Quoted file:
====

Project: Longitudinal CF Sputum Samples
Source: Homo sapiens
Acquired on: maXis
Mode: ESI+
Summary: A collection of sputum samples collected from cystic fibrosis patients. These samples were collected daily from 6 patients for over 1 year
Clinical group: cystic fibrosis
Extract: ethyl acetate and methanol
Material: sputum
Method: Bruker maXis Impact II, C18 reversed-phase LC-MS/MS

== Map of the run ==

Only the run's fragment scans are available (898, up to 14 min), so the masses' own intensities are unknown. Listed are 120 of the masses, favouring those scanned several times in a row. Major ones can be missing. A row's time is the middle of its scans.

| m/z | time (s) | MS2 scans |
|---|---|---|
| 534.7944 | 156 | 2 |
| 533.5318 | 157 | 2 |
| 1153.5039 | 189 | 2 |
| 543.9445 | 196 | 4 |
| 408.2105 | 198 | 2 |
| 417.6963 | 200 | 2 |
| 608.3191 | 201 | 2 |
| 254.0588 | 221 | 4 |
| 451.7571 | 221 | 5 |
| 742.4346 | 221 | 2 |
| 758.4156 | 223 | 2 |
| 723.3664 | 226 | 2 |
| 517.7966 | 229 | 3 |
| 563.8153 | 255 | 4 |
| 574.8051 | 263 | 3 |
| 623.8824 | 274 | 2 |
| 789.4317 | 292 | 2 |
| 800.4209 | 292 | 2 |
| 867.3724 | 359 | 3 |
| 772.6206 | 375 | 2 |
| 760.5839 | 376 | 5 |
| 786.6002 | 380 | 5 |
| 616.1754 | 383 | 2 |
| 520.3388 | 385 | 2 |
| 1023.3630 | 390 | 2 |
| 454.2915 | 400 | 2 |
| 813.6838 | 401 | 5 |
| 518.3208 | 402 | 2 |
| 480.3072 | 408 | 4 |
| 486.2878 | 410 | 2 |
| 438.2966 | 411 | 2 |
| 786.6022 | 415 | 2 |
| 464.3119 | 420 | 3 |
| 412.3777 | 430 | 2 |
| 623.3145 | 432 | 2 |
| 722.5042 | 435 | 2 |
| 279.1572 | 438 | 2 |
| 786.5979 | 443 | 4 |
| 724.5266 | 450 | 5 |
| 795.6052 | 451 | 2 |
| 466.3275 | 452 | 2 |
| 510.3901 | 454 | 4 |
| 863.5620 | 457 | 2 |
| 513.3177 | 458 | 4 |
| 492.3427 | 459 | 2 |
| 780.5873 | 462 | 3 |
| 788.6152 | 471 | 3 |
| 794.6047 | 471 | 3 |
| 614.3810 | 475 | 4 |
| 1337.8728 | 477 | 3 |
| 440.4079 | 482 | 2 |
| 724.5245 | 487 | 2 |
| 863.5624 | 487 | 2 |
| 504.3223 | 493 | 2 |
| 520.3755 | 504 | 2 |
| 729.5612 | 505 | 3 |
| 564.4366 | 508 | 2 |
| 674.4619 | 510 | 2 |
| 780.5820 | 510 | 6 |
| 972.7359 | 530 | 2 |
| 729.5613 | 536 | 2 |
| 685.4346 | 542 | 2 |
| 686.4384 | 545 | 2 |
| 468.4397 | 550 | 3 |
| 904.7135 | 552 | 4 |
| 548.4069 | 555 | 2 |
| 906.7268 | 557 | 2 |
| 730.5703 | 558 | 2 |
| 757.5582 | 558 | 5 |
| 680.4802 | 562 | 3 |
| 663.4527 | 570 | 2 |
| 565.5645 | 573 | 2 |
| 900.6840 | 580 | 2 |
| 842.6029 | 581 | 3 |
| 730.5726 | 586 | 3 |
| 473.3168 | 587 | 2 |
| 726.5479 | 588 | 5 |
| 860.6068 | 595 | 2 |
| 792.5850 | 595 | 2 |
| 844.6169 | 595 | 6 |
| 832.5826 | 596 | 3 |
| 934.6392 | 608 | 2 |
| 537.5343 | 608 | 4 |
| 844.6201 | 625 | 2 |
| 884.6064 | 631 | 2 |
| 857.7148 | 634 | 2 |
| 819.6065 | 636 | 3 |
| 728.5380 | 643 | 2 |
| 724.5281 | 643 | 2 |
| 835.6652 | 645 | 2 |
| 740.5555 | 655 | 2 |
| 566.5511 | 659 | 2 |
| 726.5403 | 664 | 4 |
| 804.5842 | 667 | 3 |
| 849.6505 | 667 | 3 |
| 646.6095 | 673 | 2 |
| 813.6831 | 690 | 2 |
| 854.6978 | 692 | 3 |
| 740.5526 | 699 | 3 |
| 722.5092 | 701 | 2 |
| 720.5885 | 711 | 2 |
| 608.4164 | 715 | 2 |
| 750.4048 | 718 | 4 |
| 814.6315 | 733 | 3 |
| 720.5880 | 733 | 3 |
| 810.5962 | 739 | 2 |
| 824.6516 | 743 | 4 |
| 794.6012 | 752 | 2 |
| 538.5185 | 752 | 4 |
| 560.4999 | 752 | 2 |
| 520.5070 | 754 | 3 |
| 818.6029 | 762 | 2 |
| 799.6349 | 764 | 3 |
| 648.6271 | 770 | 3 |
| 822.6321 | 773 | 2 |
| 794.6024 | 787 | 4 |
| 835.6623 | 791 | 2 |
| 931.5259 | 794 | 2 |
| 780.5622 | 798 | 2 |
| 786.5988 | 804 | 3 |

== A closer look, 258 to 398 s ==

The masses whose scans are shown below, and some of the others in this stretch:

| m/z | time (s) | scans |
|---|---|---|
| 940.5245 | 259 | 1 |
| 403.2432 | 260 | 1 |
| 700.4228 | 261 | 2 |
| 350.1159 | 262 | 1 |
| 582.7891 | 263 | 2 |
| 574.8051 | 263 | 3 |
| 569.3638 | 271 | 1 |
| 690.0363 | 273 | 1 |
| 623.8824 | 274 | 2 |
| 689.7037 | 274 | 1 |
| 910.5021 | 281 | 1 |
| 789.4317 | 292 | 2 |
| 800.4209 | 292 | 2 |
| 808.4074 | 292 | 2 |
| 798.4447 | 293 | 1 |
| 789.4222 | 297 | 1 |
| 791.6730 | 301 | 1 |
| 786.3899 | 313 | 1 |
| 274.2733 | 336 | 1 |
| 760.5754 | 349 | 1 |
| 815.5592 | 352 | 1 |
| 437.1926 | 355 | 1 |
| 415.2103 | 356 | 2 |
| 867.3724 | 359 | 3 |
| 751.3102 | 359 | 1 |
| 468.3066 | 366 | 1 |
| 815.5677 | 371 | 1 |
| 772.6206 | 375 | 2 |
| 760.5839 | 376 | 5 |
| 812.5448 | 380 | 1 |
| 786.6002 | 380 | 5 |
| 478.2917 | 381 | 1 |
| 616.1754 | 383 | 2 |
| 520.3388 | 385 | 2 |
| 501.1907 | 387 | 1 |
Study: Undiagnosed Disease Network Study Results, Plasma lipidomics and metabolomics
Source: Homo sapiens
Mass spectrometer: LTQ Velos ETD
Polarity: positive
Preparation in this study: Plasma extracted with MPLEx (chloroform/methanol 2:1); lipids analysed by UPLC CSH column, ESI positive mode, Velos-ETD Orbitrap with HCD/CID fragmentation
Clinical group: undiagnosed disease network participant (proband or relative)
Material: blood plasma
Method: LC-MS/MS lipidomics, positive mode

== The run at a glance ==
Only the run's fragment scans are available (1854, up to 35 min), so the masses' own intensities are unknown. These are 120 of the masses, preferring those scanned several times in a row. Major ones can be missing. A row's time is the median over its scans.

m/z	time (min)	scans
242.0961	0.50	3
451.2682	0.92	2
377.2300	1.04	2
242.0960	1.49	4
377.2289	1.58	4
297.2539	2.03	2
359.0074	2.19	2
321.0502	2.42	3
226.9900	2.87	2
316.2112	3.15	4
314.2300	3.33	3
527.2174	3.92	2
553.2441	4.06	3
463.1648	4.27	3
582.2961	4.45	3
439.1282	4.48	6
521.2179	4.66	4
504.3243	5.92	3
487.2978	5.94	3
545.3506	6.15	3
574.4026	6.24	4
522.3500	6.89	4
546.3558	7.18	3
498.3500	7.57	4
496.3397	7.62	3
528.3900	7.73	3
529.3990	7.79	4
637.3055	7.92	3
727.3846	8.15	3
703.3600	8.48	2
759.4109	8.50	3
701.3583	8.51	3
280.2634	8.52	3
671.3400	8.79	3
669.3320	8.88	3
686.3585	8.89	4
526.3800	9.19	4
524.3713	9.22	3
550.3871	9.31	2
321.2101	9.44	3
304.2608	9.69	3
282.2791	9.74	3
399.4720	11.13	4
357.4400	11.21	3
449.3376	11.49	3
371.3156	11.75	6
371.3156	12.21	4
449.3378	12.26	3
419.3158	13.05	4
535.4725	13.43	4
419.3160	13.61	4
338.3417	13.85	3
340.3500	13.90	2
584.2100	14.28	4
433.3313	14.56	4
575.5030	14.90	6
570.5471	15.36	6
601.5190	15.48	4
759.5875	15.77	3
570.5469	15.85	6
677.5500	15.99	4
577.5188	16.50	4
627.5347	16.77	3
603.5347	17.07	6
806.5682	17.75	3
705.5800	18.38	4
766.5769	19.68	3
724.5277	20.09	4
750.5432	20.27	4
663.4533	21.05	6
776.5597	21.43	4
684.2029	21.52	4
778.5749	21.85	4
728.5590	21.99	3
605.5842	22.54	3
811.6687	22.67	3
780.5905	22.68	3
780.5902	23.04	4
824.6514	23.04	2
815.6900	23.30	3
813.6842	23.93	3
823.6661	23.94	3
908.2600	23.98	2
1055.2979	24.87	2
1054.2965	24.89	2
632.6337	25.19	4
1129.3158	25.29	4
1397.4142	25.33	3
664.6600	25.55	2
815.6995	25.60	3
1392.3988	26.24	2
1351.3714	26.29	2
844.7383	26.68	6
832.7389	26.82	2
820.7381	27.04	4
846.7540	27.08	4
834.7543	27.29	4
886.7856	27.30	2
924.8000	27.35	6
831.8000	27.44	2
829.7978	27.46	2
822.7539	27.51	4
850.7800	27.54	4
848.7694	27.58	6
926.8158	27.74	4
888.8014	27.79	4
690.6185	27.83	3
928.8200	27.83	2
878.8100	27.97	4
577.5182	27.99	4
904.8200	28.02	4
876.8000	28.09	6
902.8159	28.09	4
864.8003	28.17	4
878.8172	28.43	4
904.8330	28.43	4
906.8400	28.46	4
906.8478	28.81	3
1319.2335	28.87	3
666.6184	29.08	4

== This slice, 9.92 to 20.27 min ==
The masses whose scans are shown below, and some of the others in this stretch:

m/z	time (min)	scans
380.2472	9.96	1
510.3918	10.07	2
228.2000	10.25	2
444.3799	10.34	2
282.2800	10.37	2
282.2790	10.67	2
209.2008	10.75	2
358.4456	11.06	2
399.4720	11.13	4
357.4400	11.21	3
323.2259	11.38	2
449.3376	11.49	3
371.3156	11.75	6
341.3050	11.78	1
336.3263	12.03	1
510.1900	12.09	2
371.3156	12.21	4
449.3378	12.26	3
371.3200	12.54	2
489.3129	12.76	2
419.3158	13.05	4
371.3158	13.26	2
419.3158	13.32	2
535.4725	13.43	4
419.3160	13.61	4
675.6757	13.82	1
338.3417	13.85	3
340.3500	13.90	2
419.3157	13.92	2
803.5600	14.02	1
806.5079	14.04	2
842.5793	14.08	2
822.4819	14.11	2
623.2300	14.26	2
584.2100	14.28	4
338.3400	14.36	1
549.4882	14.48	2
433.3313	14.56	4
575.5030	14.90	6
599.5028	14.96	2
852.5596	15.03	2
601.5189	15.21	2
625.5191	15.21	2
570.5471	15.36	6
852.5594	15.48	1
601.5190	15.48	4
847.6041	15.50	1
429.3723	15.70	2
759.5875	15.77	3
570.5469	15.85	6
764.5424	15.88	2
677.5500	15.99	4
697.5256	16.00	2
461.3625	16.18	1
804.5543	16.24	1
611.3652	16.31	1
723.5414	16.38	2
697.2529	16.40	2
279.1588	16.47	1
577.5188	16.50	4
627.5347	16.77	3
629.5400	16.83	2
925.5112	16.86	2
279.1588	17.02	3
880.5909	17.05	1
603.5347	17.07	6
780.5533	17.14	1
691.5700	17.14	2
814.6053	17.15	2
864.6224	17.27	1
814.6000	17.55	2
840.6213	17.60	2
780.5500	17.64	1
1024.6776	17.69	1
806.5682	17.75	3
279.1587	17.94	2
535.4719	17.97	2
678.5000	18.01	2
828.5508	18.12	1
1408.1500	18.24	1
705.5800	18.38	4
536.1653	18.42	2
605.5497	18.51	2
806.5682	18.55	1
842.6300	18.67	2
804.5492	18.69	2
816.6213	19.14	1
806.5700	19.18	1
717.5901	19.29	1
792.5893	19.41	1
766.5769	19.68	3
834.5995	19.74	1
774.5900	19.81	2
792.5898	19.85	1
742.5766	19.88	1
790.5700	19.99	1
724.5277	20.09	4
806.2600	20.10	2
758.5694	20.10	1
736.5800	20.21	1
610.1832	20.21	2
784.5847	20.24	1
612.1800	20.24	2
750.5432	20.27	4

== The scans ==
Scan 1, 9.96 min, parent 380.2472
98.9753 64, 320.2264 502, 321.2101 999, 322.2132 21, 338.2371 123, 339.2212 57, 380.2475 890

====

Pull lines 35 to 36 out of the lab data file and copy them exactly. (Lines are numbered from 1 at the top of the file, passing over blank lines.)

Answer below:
| 786.6002 | 380 | 5 |
| 616.1754 | 383 | 2 |